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Rock the Kasbah

Rita Baghdadi/Sundance Institute

Sirens (2022)

“Sirens” is pitched as a documentary about a year in the life of Slave to Sirens, Lebanon’s only all-girl heavy metal band. What “Sirens” is actually about is the difficulty of being gay in a society where gayness isn’t widely accepted. The ensuring drama both experienced and created by band members who are also lesbians is completely fascinating, but it reduces three of the band’s five members to mere window dressing. Their names are barely even mentioned, and that’s just not fair. But this is what happens when drama takes over: the attention follows. We just can’t help it.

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Let's Talk About Sex

Nick Wall/Sundance Institute

Good Luck to You, Leo Grande (2022)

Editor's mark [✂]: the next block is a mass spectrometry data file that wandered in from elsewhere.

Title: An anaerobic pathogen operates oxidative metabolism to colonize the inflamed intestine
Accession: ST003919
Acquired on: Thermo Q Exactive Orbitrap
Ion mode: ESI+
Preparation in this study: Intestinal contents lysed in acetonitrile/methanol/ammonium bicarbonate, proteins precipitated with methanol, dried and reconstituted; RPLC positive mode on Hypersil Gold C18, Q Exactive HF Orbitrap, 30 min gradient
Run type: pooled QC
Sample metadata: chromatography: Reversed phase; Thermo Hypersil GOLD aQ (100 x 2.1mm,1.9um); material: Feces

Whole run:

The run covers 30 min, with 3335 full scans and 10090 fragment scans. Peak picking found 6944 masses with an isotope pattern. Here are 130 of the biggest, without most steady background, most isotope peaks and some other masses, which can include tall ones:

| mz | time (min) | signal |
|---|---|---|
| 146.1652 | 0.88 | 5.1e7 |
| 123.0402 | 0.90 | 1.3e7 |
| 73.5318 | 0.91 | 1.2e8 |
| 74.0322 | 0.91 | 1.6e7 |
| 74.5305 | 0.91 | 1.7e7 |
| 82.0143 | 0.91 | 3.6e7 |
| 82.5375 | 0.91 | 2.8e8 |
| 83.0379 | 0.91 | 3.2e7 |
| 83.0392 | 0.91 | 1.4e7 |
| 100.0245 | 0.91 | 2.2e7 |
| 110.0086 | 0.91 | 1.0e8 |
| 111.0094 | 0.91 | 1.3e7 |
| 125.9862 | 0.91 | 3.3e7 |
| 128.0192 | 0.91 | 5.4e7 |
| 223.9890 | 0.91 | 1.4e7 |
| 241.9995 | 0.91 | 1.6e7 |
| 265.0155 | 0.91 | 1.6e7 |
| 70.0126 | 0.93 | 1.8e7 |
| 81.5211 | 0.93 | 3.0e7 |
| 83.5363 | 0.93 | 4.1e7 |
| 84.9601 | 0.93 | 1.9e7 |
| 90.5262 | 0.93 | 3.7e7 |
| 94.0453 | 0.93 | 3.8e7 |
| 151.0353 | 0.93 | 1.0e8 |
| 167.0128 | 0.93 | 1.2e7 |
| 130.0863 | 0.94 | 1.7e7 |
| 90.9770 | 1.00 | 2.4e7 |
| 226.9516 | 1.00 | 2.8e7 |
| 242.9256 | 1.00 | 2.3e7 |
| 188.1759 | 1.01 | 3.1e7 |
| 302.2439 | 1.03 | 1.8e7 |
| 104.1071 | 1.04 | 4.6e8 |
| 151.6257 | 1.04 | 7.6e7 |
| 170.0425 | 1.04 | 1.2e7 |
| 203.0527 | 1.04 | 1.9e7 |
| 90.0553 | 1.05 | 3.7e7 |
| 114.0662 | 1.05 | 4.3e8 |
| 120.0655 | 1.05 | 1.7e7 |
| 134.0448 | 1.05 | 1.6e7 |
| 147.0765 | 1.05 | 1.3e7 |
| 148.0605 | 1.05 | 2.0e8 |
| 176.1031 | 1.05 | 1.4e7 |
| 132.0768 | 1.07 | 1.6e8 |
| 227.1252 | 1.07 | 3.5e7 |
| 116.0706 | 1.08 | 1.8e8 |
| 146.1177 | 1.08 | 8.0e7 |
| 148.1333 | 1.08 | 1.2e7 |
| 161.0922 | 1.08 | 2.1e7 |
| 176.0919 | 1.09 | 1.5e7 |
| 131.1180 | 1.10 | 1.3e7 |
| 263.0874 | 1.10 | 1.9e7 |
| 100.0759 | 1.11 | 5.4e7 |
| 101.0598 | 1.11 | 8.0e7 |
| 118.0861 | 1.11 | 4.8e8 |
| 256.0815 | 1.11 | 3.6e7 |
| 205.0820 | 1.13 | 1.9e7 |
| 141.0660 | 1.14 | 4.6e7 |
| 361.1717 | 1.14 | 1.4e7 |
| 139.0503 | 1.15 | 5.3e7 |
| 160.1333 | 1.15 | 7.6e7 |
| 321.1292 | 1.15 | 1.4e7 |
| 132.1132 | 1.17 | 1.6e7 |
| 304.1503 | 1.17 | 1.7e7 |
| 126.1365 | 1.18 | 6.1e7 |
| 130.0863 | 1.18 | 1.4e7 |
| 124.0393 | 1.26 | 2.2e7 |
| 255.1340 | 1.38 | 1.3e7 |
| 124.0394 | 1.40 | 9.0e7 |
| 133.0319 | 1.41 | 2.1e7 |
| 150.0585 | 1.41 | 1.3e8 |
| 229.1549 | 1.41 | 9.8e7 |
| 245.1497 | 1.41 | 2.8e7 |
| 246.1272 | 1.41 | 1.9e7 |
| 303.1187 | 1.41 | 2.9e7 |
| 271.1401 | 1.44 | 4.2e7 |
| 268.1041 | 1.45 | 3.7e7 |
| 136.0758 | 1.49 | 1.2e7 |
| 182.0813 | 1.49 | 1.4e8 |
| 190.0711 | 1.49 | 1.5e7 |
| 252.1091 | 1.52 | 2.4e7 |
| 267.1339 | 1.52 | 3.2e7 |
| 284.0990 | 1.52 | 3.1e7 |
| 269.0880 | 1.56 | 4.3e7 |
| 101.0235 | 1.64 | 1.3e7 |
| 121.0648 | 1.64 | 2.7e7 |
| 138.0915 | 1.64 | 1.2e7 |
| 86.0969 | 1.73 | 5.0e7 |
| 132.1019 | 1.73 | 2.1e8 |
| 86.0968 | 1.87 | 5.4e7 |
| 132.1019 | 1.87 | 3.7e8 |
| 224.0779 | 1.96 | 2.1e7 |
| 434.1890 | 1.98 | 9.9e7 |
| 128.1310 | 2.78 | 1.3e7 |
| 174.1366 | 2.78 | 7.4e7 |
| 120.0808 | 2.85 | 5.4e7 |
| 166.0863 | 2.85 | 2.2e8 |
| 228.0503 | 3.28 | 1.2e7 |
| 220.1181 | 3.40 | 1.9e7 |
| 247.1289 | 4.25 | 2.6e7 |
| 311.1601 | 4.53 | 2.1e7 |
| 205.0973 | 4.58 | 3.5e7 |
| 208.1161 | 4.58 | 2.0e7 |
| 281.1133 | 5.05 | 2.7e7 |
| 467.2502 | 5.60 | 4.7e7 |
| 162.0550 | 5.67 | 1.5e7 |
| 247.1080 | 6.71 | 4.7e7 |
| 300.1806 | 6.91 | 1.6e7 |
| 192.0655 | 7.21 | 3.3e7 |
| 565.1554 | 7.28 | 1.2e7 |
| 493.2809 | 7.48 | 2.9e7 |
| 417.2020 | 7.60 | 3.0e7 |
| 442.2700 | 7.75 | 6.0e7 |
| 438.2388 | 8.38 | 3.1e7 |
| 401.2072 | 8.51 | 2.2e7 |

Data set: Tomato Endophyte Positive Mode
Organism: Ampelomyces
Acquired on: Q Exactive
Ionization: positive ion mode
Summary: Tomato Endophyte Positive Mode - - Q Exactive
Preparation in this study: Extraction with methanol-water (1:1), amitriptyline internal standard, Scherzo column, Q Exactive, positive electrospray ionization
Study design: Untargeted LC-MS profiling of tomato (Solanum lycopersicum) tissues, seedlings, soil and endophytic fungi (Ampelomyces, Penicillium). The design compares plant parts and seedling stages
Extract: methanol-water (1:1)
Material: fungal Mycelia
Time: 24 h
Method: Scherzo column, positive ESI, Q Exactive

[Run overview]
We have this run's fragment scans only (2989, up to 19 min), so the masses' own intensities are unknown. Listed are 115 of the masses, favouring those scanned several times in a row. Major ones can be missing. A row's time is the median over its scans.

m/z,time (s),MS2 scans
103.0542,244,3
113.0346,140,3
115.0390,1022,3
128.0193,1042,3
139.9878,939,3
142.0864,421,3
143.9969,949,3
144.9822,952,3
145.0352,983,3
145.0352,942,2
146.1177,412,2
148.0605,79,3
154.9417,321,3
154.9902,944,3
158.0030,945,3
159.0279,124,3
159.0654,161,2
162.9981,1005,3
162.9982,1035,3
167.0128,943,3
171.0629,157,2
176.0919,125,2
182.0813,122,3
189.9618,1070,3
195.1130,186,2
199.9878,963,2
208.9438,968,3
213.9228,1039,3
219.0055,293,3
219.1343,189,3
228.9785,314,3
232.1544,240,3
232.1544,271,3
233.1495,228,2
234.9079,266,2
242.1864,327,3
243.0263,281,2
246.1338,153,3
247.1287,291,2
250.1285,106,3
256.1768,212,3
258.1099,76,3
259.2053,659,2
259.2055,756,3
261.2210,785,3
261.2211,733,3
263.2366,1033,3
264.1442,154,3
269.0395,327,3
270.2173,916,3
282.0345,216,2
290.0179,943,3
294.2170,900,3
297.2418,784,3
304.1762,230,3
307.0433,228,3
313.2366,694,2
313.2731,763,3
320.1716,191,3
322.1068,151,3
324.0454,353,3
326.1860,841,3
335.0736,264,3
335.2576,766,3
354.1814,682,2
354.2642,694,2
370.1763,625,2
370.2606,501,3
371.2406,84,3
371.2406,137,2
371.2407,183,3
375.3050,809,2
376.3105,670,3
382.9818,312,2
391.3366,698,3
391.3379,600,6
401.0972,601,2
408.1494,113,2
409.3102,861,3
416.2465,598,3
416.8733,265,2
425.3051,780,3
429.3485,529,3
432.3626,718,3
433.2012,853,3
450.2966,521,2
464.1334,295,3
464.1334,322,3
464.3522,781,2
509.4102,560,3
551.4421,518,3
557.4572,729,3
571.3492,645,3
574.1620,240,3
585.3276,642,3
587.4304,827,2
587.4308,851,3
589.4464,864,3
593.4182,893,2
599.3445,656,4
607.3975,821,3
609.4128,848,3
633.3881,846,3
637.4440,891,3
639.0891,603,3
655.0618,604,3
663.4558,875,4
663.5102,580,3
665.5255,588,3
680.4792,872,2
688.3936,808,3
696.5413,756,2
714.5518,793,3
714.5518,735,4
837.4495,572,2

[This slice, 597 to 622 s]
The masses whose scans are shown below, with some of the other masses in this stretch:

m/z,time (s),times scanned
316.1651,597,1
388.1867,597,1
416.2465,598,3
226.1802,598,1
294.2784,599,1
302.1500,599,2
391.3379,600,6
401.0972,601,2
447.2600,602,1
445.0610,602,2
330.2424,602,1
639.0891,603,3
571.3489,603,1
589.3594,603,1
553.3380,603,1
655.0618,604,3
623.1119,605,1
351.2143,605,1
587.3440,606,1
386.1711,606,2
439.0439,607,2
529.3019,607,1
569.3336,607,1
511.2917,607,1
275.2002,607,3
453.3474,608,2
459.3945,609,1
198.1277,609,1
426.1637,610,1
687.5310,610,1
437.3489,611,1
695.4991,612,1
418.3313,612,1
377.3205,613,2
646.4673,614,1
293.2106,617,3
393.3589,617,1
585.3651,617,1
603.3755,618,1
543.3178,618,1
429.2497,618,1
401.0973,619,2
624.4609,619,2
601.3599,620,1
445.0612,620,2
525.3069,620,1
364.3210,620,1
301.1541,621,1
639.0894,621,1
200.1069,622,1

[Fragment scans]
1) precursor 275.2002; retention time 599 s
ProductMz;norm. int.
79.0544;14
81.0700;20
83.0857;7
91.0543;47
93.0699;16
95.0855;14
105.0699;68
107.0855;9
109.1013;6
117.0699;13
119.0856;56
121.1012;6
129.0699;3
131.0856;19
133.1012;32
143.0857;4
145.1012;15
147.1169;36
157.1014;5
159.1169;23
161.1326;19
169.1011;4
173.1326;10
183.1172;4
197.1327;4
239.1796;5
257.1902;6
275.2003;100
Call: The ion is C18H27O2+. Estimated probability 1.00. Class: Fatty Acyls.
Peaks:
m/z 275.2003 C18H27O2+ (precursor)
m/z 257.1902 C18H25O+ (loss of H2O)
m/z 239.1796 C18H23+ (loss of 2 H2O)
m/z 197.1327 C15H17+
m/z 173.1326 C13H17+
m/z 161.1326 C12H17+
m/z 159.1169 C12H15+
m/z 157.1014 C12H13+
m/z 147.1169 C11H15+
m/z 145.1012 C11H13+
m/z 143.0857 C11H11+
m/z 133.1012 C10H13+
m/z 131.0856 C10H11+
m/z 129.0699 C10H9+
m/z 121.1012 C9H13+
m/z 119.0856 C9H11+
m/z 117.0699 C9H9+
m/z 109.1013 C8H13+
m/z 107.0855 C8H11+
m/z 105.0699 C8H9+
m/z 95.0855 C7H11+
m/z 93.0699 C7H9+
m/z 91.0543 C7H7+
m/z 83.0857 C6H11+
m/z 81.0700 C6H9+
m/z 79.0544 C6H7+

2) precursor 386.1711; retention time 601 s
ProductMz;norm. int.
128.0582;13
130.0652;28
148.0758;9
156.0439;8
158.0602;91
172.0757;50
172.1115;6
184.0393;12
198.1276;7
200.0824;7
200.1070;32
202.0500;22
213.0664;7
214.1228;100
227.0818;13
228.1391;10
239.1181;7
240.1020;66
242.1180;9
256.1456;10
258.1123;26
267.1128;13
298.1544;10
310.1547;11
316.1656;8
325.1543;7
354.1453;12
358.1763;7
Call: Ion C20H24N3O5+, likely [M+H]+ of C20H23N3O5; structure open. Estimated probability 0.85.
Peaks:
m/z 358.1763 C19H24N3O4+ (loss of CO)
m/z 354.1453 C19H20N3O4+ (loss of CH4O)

The optics aren’t great. Here we have a movie about a mixed-race Irish sex worker teaching a posh white British woman about her capacity for physical pleasure in which race is not mentioned once. The major concern expressed by the woman is for the man’s relationship with his family, who do not know that he does sex work, which you would not think would be brought up so much, but that is a red herring to distract from the more obviously uncomfortable issues. So with difficulty, we’ll set the temptation to use the word “colonizer” to describe Emma Thompson’s character aside, and assess the movie on its own terms. “Good Luck to You, Leo Grande” is a two-hander between one of the best actresses of our lifetimes and a total unknown (unless you watch the Irish soaps) who burns through the screen with the impact of a new Marlon Brando. It’s about a former teacher who has waited for her husband to die before she begins the exploration of her own body. She pays for the privilege, of course, but with her privilege she thinks it will only cost her money. Leo, the handsome young man she hires (Daryl McCormack), will have to teach her more than one lesson.